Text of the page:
Pfizer, Johnson & Johnson, Merck, and the 31 other major drug makers that belong to the trade group PhRMA together spent more than $120 million lobbying Congress in 2019, according to recently released federal disclosures.
That helped pay for an army of over 450 lobbyists who helped the drug makers and their trade group vehemently oppose the sweeping proposals lawmakers and the Trump administration put forth in their efforts to lower prescription drug prices.
PhRMA also broke its all-time annual lobbying record this year. It spent $28.9 million in 2019, surpassing its previous record of $27.5 million, set last year.
The all-time high sums helped the industry fend off several major scares: Despite widespread, bipartisan consensus that Congress should act to lower drug prices, as well as increasing voter attention on the issue, lawmakers achieved only a handful of very small reforms in 2019. Neither a progressive package from Speaker Nancy Pelosi nor a bipartisan package from Sens. Chuck Grassley (R-Iowa) and Ron Wyden (D-Ore.) came close to the president’s desk, though congressional dysfunction and partisanship likely contributed those wins for pharma, too.
2019 was supposed to be the year Washington lowered drug prices. What happened?No bill was too small to get PhRMA’s attention: The group lobbied on more than 90 drug pricing bills in the last quarter of 2019 alone, according to recently filed disclosures. Even bills like the Flat Prices Act, which has just eight largely unknown co-sponsors, didn’t escape their gaze.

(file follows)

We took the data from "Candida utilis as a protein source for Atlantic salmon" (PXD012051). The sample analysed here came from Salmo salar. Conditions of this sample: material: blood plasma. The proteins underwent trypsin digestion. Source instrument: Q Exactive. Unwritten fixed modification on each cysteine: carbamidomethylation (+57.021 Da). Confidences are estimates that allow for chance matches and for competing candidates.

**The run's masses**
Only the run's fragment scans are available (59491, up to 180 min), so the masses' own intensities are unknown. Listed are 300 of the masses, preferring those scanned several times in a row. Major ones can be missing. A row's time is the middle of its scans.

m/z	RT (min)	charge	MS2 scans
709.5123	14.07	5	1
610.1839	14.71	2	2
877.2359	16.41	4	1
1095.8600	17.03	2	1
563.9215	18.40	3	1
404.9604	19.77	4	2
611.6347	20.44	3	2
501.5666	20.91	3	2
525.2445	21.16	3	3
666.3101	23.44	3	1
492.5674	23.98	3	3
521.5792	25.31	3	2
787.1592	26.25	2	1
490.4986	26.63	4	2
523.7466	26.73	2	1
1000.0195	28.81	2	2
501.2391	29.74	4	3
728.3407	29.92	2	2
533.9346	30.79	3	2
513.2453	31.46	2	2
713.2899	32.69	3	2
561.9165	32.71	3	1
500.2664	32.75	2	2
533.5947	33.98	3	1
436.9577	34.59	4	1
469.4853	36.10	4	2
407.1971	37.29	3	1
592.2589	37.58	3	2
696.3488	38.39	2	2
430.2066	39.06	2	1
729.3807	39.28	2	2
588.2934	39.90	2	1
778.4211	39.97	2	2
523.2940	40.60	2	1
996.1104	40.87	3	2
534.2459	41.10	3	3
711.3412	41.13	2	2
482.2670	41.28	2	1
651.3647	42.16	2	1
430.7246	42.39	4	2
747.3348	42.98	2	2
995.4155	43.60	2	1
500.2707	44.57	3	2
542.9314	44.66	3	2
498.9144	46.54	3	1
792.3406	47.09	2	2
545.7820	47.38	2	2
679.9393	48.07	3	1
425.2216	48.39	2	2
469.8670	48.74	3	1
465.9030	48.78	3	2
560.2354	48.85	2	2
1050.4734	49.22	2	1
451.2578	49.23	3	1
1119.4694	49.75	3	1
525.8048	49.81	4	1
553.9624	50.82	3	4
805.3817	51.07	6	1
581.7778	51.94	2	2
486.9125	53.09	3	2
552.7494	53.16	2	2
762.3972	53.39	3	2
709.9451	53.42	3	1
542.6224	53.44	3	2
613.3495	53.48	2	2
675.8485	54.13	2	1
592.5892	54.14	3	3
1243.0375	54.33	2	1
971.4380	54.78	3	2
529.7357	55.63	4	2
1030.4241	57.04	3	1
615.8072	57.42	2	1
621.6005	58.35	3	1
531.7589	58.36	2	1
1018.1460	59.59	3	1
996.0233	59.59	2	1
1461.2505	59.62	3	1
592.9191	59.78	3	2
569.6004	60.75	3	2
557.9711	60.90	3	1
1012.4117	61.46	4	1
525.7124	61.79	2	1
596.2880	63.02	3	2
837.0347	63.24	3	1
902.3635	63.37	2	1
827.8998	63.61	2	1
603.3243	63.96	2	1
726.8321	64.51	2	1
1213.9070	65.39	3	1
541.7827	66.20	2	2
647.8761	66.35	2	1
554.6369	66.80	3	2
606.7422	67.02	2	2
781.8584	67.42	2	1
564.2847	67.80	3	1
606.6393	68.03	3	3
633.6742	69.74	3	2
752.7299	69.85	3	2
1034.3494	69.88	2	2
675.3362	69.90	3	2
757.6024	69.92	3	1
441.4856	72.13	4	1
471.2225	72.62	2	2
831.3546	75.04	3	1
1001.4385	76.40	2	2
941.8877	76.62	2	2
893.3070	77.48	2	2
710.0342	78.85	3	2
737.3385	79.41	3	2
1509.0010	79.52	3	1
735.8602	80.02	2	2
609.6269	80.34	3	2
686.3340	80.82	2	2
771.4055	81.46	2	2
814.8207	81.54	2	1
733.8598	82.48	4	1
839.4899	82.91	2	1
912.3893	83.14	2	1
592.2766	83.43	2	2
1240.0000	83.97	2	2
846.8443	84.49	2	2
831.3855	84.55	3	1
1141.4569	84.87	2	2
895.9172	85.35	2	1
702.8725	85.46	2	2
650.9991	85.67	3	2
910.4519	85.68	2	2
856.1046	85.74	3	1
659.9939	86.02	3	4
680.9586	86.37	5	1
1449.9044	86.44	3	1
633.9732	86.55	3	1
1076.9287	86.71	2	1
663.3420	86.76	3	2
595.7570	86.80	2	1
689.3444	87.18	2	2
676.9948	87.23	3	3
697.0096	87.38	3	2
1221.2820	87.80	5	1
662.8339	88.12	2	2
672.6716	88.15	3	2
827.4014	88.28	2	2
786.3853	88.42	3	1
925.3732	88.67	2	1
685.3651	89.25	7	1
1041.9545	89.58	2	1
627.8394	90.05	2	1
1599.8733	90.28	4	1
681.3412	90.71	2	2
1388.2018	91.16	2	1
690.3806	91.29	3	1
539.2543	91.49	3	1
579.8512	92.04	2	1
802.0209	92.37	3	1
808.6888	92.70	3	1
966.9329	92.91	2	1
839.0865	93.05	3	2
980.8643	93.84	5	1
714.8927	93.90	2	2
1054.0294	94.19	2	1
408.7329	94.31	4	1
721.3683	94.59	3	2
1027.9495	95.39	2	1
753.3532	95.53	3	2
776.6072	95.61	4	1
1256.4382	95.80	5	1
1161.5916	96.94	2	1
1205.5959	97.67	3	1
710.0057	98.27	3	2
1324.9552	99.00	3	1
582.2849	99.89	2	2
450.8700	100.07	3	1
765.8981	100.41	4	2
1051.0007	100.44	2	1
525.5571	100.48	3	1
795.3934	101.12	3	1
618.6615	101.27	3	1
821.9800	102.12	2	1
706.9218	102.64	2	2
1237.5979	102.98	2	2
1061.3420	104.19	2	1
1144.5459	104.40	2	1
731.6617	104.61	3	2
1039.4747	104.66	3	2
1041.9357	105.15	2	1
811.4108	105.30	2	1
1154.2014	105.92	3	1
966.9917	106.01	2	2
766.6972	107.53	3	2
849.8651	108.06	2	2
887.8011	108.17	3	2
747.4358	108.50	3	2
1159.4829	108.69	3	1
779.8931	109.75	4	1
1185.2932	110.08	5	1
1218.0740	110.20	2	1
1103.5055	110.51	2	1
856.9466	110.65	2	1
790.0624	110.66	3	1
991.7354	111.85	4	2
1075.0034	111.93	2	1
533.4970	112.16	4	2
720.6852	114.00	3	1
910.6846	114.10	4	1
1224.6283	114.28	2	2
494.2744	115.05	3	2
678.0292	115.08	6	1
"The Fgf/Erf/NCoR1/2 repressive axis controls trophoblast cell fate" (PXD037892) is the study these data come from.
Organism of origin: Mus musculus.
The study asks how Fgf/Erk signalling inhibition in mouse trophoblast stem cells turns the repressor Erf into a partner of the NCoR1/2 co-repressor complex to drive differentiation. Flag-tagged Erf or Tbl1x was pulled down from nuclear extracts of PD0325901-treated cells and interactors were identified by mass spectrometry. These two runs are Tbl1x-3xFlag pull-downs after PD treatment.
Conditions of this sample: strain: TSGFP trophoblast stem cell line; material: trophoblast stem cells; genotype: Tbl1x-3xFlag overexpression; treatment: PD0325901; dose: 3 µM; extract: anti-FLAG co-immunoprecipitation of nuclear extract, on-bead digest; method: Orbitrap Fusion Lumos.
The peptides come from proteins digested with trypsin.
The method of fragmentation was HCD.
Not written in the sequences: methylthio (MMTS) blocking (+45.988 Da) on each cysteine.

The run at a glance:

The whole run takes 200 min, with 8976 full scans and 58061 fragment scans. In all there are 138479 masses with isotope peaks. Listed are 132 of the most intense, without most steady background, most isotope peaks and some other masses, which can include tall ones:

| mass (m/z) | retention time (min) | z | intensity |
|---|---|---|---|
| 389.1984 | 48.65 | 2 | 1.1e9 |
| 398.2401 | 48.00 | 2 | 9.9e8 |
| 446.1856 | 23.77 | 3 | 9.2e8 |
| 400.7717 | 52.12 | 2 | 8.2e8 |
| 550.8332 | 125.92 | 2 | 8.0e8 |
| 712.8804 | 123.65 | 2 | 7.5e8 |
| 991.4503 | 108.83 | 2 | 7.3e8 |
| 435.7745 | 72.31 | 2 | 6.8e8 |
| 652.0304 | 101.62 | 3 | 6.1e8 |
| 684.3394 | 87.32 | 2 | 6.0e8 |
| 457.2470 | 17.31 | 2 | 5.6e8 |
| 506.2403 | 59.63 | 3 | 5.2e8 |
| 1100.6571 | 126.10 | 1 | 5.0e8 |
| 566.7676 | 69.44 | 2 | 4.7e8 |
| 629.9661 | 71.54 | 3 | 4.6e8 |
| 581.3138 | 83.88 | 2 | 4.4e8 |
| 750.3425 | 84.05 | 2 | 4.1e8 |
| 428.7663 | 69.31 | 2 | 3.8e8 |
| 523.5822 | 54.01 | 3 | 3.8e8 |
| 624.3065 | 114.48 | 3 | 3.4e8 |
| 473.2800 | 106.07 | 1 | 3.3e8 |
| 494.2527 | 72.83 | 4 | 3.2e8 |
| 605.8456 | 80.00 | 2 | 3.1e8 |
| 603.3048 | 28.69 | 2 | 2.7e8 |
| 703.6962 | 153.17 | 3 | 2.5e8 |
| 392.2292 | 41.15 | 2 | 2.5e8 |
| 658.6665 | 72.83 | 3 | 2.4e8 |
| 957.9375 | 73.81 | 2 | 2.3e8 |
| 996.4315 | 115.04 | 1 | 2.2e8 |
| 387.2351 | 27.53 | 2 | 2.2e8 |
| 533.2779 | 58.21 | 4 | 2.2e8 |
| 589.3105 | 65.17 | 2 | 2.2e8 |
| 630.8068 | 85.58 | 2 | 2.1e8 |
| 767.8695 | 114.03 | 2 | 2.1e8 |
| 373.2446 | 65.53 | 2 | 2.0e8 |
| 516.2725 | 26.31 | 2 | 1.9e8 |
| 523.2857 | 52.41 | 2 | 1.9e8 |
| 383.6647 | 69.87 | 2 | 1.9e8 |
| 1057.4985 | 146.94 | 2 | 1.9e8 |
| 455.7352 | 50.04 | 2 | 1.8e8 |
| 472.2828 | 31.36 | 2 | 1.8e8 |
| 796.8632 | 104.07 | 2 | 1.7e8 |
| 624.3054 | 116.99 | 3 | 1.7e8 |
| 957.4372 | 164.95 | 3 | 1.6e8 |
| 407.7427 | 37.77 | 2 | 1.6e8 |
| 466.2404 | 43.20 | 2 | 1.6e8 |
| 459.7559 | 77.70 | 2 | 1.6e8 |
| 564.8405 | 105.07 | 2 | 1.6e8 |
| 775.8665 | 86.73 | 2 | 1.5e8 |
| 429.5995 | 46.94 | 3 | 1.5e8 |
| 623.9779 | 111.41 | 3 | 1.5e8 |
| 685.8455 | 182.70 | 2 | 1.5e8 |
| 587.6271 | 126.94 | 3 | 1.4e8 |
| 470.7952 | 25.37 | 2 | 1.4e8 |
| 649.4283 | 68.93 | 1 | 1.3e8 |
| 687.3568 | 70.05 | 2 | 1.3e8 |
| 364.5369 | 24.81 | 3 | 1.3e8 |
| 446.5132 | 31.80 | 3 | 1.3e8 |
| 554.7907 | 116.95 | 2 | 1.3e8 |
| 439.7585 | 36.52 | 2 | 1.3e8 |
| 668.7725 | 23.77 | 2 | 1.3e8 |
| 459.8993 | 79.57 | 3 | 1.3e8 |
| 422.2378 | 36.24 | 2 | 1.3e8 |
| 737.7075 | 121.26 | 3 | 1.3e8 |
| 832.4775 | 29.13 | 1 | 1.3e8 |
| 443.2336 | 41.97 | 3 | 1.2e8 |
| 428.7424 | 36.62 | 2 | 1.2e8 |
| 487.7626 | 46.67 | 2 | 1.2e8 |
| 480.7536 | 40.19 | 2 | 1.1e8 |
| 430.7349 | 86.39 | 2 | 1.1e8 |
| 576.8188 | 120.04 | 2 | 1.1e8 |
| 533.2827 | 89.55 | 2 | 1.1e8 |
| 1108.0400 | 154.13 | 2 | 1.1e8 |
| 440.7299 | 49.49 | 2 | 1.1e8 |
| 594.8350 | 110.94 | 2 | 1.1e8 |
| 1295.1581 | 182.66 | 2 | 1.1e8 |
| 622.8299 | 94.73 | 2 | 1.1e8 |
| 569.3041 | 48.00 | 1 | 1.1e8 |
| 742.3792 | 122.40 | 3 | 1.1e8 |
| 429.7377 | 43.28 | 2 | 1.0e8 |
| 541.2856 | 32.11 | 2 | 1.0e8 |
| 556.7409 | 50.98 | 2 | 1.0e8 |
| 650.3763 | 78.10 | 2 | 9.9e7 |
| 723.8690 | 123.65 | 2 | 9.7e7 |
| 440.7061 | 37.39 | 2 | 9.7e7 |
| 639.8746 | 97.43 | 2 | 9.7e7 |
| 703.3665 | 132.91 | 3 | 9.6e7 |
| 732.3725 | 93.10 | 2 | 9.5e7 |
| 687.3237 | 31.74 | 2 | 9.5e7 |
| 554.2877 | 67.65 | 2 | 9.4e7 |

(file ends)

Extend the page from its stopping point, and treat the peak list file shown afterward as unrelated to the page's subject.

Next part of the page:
PhRMA didn’t immediately respond to a request for comment about their advocacy spending.
While the lion’s share of the dollars flowing to drug pricing lobbyists came from drug makers’ deep pockets, a whole host of other industries — everyone from neurologists to big box stores and even universities — bent lawmakers’ ears over the last year on drug pricing.
Among the drug makers, Pfizer spent the most on lobbying in 2019. It ran up a tab of nearly $11 million. Amgen spent nearly the same.
Smaller drug makers got in on the action too: Exelixis, which has three cancer drugs on the market and which is not a PhRMA member company, spent $190,000 last quarter. It lobbied on just three bills: Nancy Pelosi’s signature drug pricing package, the Senate Finance Committee package, and the generic competition bill known as the CREATES Act.
Drug makers were among the biggest spenders of any industry on lobbying this year, according to an analysis of more than a dozen U.S. business sectors conducted by the Center for Responsive Politics. That analysis, which only examined lobbying spending through September, showed that drug makers had spent nearly twice what the next most active sector, technology, had spent.